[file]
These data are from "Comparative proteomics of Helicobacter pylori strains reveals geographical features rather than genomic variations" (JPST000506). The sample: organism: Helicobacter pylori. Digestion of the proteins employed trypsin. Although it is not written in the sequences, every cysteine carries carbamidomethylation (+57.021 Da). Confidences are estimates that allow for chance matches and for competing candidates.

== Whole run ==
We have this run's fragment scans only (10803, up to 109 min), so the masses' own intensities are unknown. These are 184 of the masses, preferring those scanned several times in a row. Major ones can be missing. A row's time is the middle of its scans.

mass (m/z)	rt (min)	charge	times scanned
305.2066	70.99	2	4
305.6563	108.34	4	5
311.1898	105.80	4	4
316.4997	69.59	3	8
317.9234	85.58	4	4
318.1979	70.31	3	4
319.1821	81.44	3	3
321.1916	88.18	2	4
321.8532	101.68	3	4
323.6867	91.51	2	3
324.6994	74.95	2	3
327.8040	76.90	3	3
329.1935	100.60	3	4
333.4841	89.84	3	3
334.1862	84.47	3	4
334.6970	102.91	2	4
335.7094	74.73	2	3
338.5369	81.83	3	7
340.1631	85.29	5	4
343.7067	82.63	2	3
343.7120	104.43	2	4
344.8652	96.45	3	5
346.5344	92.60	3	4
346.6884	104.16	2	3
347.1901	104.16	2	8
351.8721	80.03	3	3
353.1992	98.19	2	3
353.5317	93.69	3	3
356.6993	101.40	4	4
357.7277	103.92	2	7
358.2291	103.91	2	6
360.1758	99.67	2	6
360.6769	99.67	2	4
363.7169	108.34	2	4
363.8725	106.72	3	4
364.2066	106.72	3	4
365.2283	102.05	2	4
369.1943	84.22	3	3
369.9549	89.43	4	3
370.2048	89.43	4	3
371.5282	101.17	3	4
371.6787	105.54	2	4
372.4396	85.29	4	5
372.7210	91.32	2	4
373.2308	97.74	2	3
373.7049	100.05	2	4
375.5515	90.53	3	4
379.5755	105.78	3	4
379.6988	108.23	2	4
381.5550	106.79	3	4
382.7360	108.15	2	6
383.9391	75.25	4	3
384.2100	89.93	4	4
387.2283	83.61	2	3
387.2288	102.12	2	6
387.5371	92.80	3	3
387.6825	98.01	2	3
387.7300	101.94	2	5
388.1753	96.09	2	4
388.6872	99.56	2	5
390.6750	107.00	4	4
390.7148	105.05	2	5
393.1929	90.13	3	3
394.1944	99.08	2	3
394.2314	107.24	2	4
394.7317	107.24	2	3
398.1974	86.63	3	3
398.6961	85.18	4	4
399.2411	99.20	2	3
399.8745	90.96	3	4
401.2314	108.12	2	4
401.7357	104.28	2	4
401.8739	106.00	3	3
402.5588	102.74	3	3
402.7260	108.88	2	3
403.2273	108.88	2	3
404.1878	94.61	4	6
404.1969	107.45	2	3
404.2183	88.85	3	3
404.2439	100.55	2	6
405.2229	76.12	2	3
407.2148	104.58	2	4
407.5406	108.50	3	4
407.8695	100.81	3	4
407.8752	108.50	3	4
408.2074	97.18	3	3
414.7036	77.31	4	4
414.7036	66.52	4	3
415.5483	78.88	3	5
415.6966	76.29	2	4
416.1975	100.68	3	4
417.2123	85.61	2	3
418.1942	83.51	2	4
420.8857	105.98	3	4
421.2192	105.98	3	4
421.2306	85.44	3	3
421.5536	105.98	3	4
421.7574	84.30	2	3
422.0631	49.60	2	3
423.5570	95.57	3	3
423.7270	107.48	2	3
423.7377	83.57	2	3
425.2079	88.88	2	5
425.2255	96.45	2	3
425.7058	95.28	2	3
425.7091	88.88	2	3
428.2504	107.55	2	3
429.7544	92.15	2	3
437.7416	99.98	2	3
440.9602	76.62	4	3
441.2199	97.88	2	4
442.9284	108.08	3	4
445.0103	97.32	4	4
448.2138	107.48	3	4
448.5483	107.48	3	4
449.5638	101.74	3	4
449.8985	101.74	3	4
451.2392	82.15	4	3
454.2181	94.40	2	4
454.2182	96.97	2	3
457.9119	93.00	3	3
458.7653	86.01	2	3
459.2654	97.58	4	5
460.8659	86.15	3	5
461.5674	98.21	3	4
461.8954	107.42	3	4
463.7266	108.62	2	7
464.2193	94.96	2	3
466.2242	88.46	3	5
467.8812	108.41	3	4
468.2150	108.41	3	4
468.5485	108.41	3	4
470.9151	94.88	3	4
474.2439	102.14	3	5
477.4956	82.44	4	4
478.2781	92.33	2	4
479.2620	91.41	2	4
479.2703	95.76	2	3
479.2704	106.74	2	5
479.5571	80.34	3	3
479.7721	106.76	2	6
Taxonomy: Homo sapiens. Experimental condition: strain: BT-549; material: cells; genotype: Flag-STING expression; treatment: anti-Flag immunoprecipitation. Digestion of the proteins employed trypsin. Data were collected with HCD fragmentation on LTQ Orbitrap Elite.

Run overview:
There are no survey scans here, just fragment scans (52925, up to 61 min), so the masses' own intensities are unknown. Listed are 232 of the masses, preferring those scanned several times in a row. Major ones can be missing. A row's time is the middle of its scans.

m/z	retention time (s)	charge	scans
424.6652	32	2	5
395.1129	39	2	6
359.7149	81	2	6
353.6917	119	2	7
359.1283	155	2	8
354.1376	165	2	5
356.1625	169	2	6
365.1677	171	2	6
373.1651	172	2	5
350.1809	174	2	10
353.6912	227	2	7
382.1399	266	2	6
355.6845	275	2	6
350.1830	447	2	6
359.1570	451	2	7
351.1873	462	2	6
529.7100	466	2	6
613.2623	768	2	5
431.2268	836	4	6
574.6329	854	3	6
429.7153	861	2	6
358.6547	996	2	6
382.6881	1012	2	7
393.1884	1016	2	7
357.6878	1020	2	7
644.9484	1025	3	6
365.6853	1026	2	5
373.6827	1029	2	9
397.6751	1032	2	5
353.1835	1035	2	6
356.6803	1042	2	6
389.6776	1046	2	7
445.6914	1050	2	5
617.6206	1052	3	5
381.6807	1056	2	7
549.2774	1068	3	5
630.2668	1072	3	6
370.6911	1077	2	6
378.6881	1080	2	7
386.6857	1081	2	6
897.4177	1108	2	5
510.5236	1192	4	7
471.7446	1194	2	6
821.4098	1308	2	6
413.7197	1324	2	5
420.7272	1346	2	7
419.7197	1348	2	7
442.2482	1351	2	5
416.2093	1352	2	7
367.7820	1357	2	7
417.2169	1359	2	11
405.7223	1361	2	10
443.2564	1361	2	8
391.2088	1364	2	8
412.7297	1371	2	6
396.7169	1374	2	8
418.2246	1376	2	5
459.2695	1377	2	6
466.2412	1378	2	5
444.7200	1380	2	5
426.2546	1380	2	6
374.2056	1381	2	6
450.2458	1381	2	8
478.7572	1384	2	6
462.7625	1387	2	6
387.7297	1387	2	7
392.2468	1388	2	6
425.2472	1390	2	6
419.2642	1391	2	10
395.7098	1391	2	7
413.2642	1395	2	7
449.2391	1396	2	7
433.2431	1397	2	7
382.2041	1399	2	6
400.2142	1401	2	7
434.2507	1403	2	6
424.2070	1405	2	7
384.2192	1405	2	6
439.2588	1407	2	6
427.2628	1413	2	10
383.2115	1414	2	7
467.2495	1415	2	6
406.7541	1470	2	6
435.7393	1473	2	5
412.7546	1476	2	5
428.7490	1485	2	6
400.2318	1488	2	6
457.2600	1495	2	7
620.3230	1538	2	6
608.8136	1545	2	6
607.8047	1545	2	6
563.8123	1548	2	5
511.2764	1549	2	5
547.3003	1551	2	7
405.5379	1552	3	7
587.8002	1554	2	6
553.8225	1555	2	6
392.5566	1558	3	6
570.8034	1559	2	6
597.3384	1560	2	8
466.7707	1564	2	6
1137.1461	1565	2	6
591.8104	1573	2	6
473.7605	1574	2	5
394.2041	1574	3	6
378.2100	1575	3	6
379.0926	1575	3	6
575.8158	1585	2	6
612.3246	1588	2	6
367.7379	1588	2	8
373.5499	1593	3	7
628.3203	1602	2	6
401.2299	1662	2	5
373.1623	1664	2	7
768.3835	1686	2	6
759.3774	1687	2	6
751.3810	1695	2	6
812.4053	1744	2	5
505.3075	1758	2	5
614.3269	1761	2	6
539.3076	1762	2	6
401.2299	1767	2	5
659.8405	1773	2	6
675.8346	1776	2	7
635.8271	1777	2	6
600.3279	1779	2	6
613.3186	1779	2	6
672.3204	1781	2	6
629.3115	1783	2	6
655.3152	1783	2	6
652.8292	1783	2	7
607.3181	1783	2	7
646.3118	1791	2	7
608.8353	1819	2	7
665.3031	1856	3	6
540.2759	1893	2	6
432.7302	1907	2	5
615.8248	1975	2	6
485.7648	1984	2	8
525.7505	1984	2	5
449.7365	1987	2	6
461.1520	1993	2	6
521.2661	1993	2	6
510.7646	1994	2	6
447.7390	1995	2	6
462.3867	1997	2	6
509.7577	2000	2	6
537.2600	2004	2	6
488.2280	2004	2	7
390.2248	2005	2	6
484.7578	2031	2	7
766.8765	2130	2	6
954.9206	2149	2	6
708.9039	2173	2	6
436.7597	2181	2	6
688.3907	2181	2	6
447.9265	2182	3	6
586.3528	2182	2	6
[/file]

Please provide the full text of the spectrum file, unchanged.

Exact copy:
These data are from "Comparative proteomics of Helicobacter pylori strains reveals geographical features rather than genomic variations" (JPST000506). The sample: organism: Helicobacter pylori. Digestion of the proteins employed trypsin. Although it is not written in the sequences, every cysteine carries carbamidomethylation (+57.021 Da). Confidences are estimates that allow for chance matches and for competing candidates.

== Whole run ==
We have this run's fragment scans only (10803, up to 109 min), so the masses' own intensities are unknown. These are 184 of the masses, preferring those scanned several times in a row. Major ones can be missing. A row's time is the middle of its scans.

mass (m/z)	rt (min)	charge	times scanned
305.2066	70.99	2	4
305.6563	108.34	4	5
311.1898	105.80	4	4
316.4997	69.59	3	8
317.9234	85.58	4	4
318.1979	70.31	3	4
319.1821	81.44	3	3
321.1916	88.18	2	4
321.8532	101.68	3	4
323.6867	91.51	2	3
324.6994	74.95	2	3
327.8040	76.90	3	3
329.1935	100.60	3	4
333.4841	89.84	3	3
334.1862	84.47	3	4
334.6970	102.91	2	4
335.7094	74.73	2	3
338.5369	81.83	3	7
340.1631	85.29	5	4
343.7067	82.63	2	3
343.7120	104.43	2	4
344.8652	96.45	3	5
346.5344	92.60	3	4
346.6884	104.16	2	3
347.1901	104.16	2	8
351.8721	80.03	3	3
353.1992	98.19	2	3
353.5317	93.69	3	3
356.6993	101.40	4	4
357.7277	103.92	2	7
358.2291	103.91	2	6
360.1758	99.67	2	6
360.6769	99.67	2	4
363.7169	108.34	2	4
363.8725	106.72	3	4
364.2066	106.72	3	4
365.2283	102.05	2	4
369.1943	84.22	3	3
369.9549	89.43	4	3
370.2048	89.43	4	3
371.5282	101.17	3	4
371.6787	105.54	2	4
372.4396	85.29	4	5
372.7210	91.32	2	4
373.2308	97.74	2	3
373.7049	100.05	2	4
375.5515	90.53	3	4
379.5755	105.78	3	4
379.6988	108.23	2	4
381.5550	106.79	3	4
382.7360	108.15	2	6
383.9391	75.25	4	3
384.2100	89.93	4	4
387.2283	83.61	2	3
387.2288	102.12	2	6
387.5371	92.80	3	3
387.6825	98.01	2	3
387.7300	101.94	2	5
388.1753	96.09	2	4
388.6872	99.56	2	5
390.6750	107.00	4	4
390.7148	105.05	2	5
393.1929	90.13	3	3
394.1944	99.08	2	3
394.2314	107.24	2	4
394.7317	107.24	2	3
398.1974	86.63	3	3
398.6961	85.18	4	4
399.2411	99.20	2	3
399.8745	90.96	3	4
401.2314	108.12	2	4
401.7357	104.28	2	4
401.8739	106.00	3	3
402.5588	102.74	3	3
402.7260	108.88	2	3
403.2273	108.88	2	3
404.1878	94.61	4	6
404.1969	107.45	2	3
404.2183	88.85	3	3
404.2439	100.55	2	6
405.2229	76.12	2	3
407.2148	104.58	2	4
407.5406	108.50	3	4
407.8695	100.81	3	4
407.8752	108.50	3	4
408.2074	97.18	3	3
414.7036	77.31	4	4
414.7036	66.52	4	3
415.5483	78.88	3	5
415.6966	76.29	2	4
416.1975	100.68	3	4
417.2123	85.61	2	3
418.1942	83.51	2	4
420.8857	105.98	3	4
421.2192	105.98	3	4
421.2306	85.44	3	3
421.5536	105.98	3	4
421.7574	84.30	2	3
422.0631	49.60	2	3
423.5570	95.57	3	3
423.7270	107.48	2	3
423.7377	83.57	2	3
425.2079	88.88	2	5
425.2255	96.45	2	3
425.7058	95.28	2	3
425.7091	88.88	2	3
428.2504	107.55	2	3
429.7544	92.15	2	3
437.7416	99.98	2	3
440.9602	76.62	4	3
441.2199	97.88	2	4
442.9284	108.08	3	4
445.0103	97.32	4	4
448.2138	107.48	3	4
448.5483	107.48	3	4
449.5638	101.74	3	4
449.8985	101.74	3	4
451.2392	82.15	4	3
454.2181	94.40	2	4
454.2182	96.97	2	3
457.9119	93.00	3	3
458.7653	86.01	2	3
459.2654	97.58	4	5
460.8659	86.15	3	5
461.5674	98.21	3	4
461.8954	107.42	3	4
463.7266	108.62	2	7
464.2193	94.96	2	3
466.2242	88.46	3	5
467.8812	108.41	3	4
468.2150	108.41	3	4
468.5485	108.41	3	4
470.9151	94.88	3	4
474.2439	102.14	3	5
477.4956	82.44	4	4
478.2781	92.33	2	4
479.2620	91.41	2	4
479.2703	95.76	2	3
479.2704	106.74	2	5
479.5571	80.34	3	3
479.7721	106.76	2	6
Taxonomy: Homo sapiens. Experimental condition: strain: BT-549; material: cells; genotype: Flag-STING expression; treatment: anti-Flag immunoprecipitation. Digestion of the proteins employed trypsin. Data were collected with HCD fragmentation on LTQ Orbitrap Elite.

Run overview:
There are no survey scans here, just fragment scans (52925, up to 61 min), so the masses' own intensities are unknown. Listed are 232 of the masses, preferring those scanned several times in a row. Major ones can be missing. A row's time is the middle of its scans.

m/z	retention time (s)	charge	scans
424.6652	32	2	5
395.1129	39	2	6
359.7149	81	2	6
353.6917	119	2	7
359.1283	155	2	8
354.1376	165	2	5
356.1625	169	2	6
365.1677	171	2	6
373.1651	172	2	5
350.1809	174	2	10
353.6912	227	2	7
382.1399	266	2	6
355.6845	275	2	6
350.1830	447	2	6
359.1570	451	2	7
351.1873	462	2	6
529.7100	466	2	6
613.2623	768	2	5
431.2268	836	4	6
574.6329	854	3	6
429.7153	861	2	6
358.6547	996	2	6
382.6881	1012	2	7
393.1884	1016	2	7
357.6878	1020	2	7
644.9484	1025	3	6
365.6853	1026	2	5
373.6827	1029	2	9
397.6751	1032	2	5
353.1835	1035	2	6
356.6803	1042	2	6
389.6776	1046	2	7
445.6914	1050	2	5
617.6206	1052	3	5
381.6807	1056	2	7
549.2774	1068	3	5
630.2668	1072	3	6
370.6911	1077	2	6
378.6881	1080	2	7
386.6857	1081	2	6
897.4177	1108	2	5
510.5236	1192	4	7
471.7446	1194	2	6
821.4098	1308	2	6
413.7197	1324	2	5
420.7272	1346	2	7
419.7197	1348	2	7
442.2482	1351	2	5
416.2093	1352	2	7
367.7820	1357	2	7
417.2169	1359	2	11
405.7223	1361	2	10
443.2564	1361	2	8
391.2088	1364	2	8
412.7297	1371	2	6
396.7169	1374	2	8
418.2246	1376	2	5
459.2695	1377	2	6
466.2412	1378	2	5
444.7200	1380	2	5
426.2546	1380	2	6
374.2056	1381	2	6
450.2458	1381	2	8
478.7572	1384	2	6
462.7625	1387	2	6
387.7297	1387	2	7
392.2468	1388	2	6
425.2472	1390	2	6
419.2642	1391	2	10
395.7098	1391	2	7
413.2642	1395	2	7
449.2391	1396	2	7
433.2431	1397	2	7
382.2041	1399	2	6
400.2142	1401	2	7
434.2507	1403	2	6
424.2070	1405	2	7
384.2192	1405	2	6
439.2588	1407	2	6
427.2628	1413	2	10
383.2115	1414	2	7
467.2495	1415	2	6
406.7541	1470	2	6
435.7393	1473	2	5
412.7546	1476	2	5
428.7490	1485	2	6
400.2318	1488	2	6
457.2600	1495	2	7
620.3230	1538	2	6
608.8136	1545	2	6
607.8047	1545	2	6
563.8123	1548	2	5
511.2764	1549	2	5
547.3003	1551	2	7
405.5379	1552	3	7
587.8002	1554	2	6
553.8225	1555	2	6
392.5566	1558	3	6
570.8034	1559	2	6
597.3384	1560	2	8
466.7707	1564	2	6
1137.1461	1565	2	6
591.8104	1573	2	6
473.7605	1574	2	5
394.2041	1574	3	6
378.2100	1575	3	6
379.0926	1575	3	6
575.8158	1585	2	6
612.3246	1588	2	6
367.7379	1588	2	8
373.5499	1593	3	7
628.3203	1602	2	6
401.2299	1662	2	5
373.1623	1664	2	7
768.3835	1686	2	6
759.3774	1687	2	6
751.3810	1695	2	6
812.4053	1744	2	5
505.3075	1758	2	5
614.3269	1761	2	6
539.3076	1762	2	6
401.2299	1767	2	5
659.8405	1773	2	6
675.8346	1776	2	7
635.8271	1777	2	6
600.3279	1779	2	6
613.3186	1779	2	6
672.3204	1781	2	6
629.3115	1783	2	6
655.3152	1783	2	6
652.8292	1783	2	7
607.3181	1783	2	7
646.3118	1791	2	7
608.8353	1819	2	7
665.3031	1856	3	6
540.2759	1893	2	6
432.7302	1907	2	5
615.8248	1975	2	6
485.7648	1984	2	8
525.7505	1984	2	5
449.7365	1987	2	6
461.1520	1993	2	6
521.2661	1993	2	6
510.7646	1994	2	6
447.7390	1995	2	6
462.3867	1997	2	6
509.7577	2000	2	6
537.2600	2004	2	6
488.2280	2004	2	7
390.2248	2005	2	6
484.7578	2031	2	7
766.8765	2130	2	6
954.9206	2149	2	6
708.9039	2173	2	6
436.7597	2181	2	6
688.3907	2181	2	6
447.9265	2182	3	6
586.3528	2182	2	6